IV. Looking Ahead
Mindful of lessons learned during our first year of work, we look ahead with some of the following priorities in mind:
There is a clear sense among researchers in this space that significantly more data are required in order to more adequately and accurately assess the efficacy of existing tools and test new ones. Much of these data relevant to algorithmic tools deployed in the criminal justice system is within the domain of states and local governments. Some such data are routinely collected but difficult to access. Other data may not exist in usable form in the first place. With our Media Lab colleagues, we aim to pursue three avenues regarding increased access to data: (a) continuing to forge connections with government actors to broker data sharing arrangements; (b) identifying existing datasets in the hands of private parties (companies and researchers), and developing mechanisms for enhanced data sharing; and (c) considering whether on-the-ground, observational data collection efforts — e.g., efforts undertaken in collaboration with criminal defense attorneys, regarding courts’ pre-trial and bail practices — might play a role.
Related to the above, we intend to incentivize increased clarity around legal questions (including privacy issues) implicated by data sharingto ensure that we balance responding to a critical need for data with legitimate privacy, security, and related concerns of those whose data is used to train algorithms. These privacy considerations are especially acute as we seek to pursue some of the aforementioned alternative approaches — designing new uses of algorithmic technologies that operate outside well-defined regimes and processes (and may require data from different fields and jurisdictions).
From the earliest stage of the initiative, stakeholders interested in developing regimes and protocols to govern tool development and adoption have spoken in the language of standards and standard-setting. This may be conceived as a two-step process: (1) establish technical standards for algorithms that incorporate considerations of transparency, mitigation of bias, and explainability and interpretability; then (2) advocate for procurement guidelines in government that prohibit procurement of applications that fail to meet those technical standards. There is a third, intermediate step between these two, which involves auditing and certification of standards compliance. A number of legal, regulatory, and intra-industry regimes exist to do this sort of thing in a wide variety of sectors, including privacy, security, and health-and-safety. But, this may be a particularly difficult task when it comes to AI, algorithms, and machine learning, due both to technical complexity and opacity. It is vital that we probe available models for this step that ensure compliance and properly align incentives.
We seek to expand and deepen our government engagement efforts, continuing our involvement with the state attorneys general community through our AGTech Forum programming and expanding our educational role with judges (in Massachusetts and beyond). With our greater understanding of the importance of procurement decisions in this environment, we will develop new modes of engagement for government procurement officers to improve their capacity as discerning customers for algorithmic technologies. This effort will include refinement procurement best practices and development of educational materials and programming to serve these communities.
In the first year of the Algorithms and Justice work, we sought to holistically understand the environment for development, procurement, and implementation of algorithmic tools as it currently exists. As we look to the next year and our efforts to educate government about making algorithmic decisionmaking more transparent, fair, and equitable, we hope to also engage the many groups that develop algorithmic tools for government. We hope to bring them to the table to discuss their work and ours and ways in which they might help better the ecosystem for all players involved.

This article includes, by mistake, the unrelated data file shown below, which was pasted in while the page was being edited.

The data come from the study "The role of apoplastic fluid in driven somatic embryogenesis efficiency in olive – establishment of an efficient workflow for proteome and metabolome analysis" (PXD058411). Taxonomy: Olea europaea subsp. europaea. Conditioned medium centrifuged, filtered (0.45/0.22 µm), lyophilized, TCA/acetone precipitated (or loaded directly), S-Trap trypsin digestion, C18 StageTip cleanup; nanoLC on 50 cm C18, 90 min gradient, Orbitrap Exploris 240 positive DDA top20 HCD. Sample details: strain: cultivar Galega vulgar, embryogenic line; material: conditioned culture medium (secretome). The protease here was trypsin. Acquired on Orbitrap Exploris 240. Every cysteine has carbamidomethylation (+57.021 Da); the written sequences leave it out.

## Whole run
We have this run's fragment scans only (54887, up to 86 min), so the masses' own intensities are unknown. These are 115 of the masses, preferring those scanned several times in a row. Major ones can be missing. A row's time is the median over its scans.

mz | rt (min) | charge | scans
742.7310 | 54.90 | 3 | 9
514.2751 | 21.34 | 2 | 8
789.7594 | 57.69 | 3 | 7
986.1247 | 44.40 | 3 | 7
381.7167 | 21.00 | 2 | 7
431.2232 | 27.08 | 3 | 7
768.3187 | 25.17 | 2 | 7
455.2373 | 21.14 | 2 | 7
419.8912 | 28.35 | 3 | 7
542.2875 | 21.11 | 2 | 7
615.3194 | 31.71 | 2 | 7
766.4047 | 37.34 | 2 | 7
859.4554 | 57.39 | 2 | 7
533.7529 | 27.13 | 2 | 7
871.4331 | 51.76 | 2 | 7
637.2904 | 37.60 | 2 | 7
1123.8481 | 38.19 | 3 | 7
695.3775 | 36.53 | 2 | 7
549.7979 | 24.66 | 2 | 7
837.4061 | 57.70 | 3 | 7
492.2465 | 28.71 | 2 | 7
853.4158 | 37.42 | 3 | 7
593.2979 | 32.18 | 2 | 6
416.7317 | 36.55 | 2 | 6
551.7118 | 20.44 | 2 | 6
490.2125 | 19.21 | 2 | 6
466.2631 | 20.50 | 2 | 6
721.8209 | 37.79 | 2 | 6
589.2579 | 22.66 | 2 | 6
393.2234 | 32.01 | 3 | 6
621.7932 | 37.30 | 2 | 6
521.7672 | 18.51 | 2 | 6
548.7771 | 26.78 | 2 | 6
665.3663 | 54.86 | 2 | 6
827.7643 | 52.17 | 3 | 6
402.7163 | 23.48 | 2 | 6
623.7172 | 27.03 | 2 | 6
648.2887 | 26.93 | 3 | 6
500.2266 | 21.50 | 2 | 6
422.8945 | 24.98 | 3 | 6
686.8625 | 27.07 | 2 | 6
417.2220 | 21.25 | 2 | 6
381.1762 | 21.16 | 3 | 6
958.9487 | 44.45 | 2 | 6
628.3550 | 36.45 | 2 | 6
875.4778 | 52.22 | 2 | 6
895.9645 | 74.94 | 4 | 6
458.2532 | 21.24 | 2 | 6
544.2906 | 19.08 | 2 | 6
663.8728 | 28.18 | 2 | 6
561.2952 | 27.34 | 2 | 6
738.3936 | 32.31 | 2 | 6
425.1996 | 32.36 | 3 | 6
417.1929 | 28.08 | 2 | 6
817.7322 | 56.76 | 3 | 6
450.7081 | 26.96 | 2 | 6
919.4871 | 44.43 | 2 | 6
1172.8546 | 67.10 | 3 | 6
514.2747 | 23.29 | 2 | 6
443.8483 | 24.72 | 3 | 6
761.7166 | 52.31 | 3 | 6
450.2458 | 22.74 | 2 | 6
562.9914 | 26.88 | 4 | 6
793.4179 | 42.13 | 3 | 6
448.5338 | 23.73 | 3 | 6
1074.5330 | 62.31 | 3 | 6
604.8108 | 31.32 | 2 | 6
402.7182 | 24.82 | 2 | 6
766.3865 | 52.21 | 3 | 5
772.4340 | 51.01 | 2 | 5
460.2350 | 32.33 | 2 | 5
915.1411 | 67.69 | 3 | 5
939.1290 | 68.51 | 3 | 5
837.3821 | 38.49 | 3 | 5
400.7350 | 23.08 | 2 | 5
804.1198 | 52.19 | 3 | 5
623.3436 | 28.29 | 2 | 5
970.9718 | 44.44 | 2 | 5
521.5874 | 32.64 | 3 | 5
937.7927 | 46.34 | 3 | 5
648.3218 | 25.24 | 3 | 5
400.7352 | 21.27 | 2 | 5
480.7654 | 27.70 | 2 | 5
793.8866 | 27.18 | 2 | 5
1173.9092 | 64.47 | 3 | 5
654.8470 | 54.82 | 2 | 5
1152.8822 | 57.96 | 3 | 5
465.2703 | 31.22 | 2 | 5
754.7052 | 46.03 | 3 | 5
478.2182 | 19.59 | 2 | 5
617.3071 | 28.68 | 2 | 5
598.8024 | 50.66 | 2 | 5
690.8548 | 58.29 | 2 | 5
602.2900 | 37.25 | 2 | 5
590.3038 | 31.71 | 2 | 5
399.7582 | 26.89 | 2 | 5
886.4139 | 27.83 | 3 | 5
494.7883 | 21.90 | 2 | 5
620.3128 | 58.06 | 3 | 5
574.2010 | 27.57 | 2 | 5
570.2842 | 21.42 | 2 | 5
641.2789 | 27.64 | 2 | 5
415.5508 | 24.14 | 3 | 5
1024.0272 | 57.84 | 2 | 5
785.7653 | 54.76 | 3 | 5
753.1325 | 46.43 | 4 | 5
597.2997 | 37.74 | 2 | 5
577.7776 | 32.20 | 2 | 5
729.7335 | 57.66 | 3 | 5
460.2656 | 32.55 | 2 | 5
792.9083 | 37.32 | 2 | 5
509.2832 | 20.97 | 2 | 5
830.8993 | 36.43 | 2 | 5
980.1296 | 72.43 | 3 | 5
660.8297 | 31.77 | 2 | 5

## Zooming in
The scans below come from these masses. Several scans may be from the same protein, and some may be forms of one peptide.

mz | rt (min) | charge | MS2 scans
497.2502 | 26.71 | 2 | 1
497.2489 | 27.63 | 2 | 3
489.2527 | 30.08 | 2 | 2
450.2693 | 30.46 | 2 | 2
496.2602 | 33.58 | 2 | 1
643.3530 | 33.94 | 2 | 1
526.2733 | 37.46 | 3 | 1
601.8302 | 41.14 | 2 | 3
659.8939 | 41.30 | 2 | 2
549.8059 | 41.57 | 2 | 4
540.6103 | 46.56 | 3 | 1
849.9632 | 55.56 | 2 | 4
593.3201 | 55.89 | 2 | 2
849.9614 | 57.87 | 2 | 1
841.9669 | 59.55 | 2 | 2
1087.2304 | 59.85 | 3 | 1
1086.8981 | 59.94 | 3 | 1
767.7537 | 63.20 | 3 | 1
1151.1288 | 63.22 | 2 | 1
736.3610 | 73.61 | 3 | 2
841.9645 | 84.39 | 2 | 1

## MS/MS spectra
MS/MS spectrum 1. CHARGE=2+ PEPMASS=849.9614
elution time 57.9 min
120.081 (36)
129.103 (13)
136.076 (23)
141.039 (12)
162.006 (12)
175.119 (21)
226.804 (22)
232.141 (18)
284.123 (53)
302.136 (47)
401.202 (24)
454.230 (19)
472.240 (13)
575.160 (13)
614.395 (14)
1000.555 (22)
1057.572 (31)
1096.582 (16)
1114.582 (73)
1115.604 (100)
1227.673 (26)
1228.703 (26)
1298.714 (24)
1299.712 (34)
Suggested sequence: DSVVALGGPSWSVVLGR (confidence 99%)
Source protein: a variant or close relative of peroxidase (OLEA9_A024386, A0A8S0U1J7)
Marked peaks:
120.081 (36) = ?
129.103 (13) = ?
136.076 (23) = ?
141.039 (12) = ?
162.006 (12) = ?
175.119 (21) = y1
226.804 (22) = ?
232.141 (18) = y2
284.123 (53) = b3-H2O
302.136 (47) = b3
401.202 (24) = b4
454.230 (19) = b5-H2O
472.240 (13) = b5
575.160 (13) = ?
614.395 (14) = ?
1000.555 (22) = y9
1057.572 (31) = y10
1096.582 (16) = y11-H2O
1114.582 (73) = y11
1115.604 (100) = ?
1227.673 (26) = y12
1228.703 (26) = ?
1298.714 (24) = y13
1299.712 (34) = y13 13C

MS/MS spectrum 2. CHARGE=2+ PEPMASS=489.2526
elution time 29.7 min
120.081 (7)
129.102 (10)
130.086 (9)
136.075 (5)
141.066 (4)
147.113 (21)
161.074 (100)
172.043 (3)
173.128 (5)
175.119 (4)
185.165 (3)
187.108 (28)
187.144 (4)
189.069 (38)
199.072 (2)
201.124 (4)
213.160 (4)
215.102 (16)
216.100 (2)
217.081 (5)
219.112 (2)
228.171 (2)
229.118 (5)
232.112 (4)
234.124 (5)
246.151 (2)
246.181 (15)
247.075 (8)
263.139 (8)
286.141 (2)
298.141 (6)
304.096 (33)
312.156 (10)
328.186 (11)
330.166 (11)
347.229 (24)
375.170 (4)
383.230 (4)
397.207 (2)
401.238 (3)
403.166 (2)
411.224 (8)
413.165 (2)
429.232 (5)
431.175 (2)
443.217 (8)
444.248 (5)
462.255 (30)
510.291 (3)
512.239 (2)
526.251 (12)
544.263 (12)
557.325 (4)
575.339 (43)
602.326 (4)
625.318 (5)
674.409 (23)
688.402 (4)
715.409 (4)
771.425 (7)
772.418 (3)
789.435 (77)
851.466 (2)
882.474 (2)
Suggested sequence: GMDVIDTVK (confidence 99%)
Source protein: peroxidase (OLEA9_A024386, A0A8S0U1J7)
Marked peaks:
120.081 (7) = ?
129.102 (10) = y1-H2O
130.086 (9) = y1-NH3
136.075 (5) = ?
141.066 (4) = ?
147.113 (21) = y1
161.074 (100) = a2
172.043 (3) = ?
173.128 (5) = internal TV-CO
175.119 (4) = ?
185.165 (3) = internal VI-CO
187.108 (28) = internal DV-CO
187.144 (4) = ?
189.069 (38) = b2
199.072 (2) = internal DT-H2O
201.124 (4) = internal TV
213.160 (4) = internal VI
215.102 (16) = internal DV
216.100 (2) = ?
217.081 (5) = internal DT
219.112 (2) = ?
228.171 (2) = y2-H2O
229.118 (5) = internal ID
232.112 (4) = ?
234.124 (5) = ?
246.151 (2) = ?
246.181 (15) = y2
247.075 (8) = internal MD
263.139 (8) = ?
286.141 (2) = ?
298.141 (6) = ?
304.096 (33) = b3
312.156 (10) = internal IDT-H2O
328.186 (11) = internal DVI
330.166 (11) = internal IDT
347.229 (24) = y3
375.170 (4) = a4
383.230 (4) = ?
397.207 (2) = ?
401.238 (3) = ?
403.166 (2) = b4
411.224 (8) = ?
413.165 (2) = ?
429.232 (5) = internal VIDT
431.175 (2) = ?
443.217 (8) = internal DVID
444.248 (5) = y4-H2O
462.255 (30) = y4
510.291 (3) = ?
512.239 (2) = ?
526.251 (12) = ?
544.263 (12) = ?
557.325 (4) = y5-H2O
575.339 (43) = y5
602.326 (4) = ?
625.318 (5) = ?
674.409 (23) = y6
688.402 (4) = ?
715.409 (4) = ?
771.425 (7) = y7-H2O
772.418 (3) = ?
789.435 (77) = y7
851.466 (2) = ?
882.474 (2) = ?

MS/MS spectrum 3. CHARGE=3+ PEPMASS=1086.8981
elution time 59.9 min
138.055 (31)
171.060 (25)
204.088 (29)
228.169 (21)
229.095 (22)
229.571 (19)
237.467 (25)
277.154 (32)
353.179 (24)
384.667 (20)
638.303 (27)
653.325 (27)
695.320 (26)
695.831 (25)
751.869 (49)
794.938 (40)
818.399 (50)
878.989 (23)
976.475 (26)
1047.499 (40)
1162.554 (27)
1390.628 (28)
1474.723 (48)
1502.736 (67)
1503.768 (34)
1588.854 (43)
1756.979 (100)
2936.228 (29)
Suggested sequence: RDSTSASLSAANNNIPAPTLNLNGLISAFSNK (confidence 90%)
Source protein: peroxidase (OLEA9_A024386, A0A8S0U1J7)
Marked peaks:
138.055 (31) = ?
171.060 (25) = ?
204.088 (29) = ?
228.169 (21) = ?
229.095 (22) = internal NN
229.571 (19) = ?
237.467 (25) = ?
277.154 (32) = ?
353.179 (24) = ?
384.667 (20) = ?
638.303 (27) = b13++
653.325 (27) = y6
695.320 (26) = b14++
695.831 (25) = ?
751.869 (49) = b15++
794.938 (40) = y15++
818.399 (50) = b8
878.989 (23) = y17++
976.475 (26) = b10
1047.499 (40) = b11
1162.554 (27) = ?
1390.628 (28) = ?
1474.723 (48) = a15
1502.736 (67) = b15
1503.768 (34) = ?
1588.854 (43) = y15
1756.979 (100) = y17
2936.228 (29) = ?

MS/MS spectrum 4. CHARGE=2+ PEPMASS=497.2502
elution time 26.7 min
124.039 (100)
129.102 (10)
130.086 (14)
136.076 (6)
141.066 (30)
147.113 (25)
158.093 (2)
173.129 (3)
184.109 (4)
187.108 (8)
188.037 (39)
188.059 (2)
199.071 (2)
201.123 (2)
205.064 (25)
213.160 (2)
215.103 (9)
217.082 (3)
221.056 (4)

Finally, we have long described criminal justice as a case study of government use of technology. We have focused on risk assessment in the context of bail, sentencing and parole, but we have always planned to take lessons learned in the context of risk assessment and apply them to a broader range of technical interventions in government. This coming year, we hope to carry through and consider the role of algorithmic technologies in connection with issues such as those raised by use of algorithms in assessing Medicaid benefits to evaluating teacher performance.
We look ahead toward the second year with a few slight modifications to our underlying mission statement, recognizing the unique value of a focus on government action while acknowledging that considerations that impact government use of these tools are inextricably intertwined with a larger movement toward just and fair models of development and deployment:
The Algorithms and Justice project: (a) explores ways in which government institutions incorporate artificial intelligence, algorithms, and machine learning technologies into their decisionmaking; and (b) in collaboration with our colleagues working on Global Governance issues, examines ways in which development and deployment of these technologies by both public and private actors impacts the rights of individuals and efforts to achieve social justice. Our aim is to help companies that create such tools, state actors that procure and deploy them, and citizens they impact to understand how those tools work. We seek to ensure that algorithmic applications are developed and used with an eye toward improving fairness and efficacy without sacrificing values of accountability and transparency.
We are thrilled with the significant attention being paid to the use of AI, algorithms, and machine learning technologies in government and to the larger social justice issues implicated by the use and development of those tools. We are pleased to be one node in a large network of individuals and organizations thinking critically about these issues, and we encourage feedback, welcome collaboration, and look forward to refining our approach over the coming year.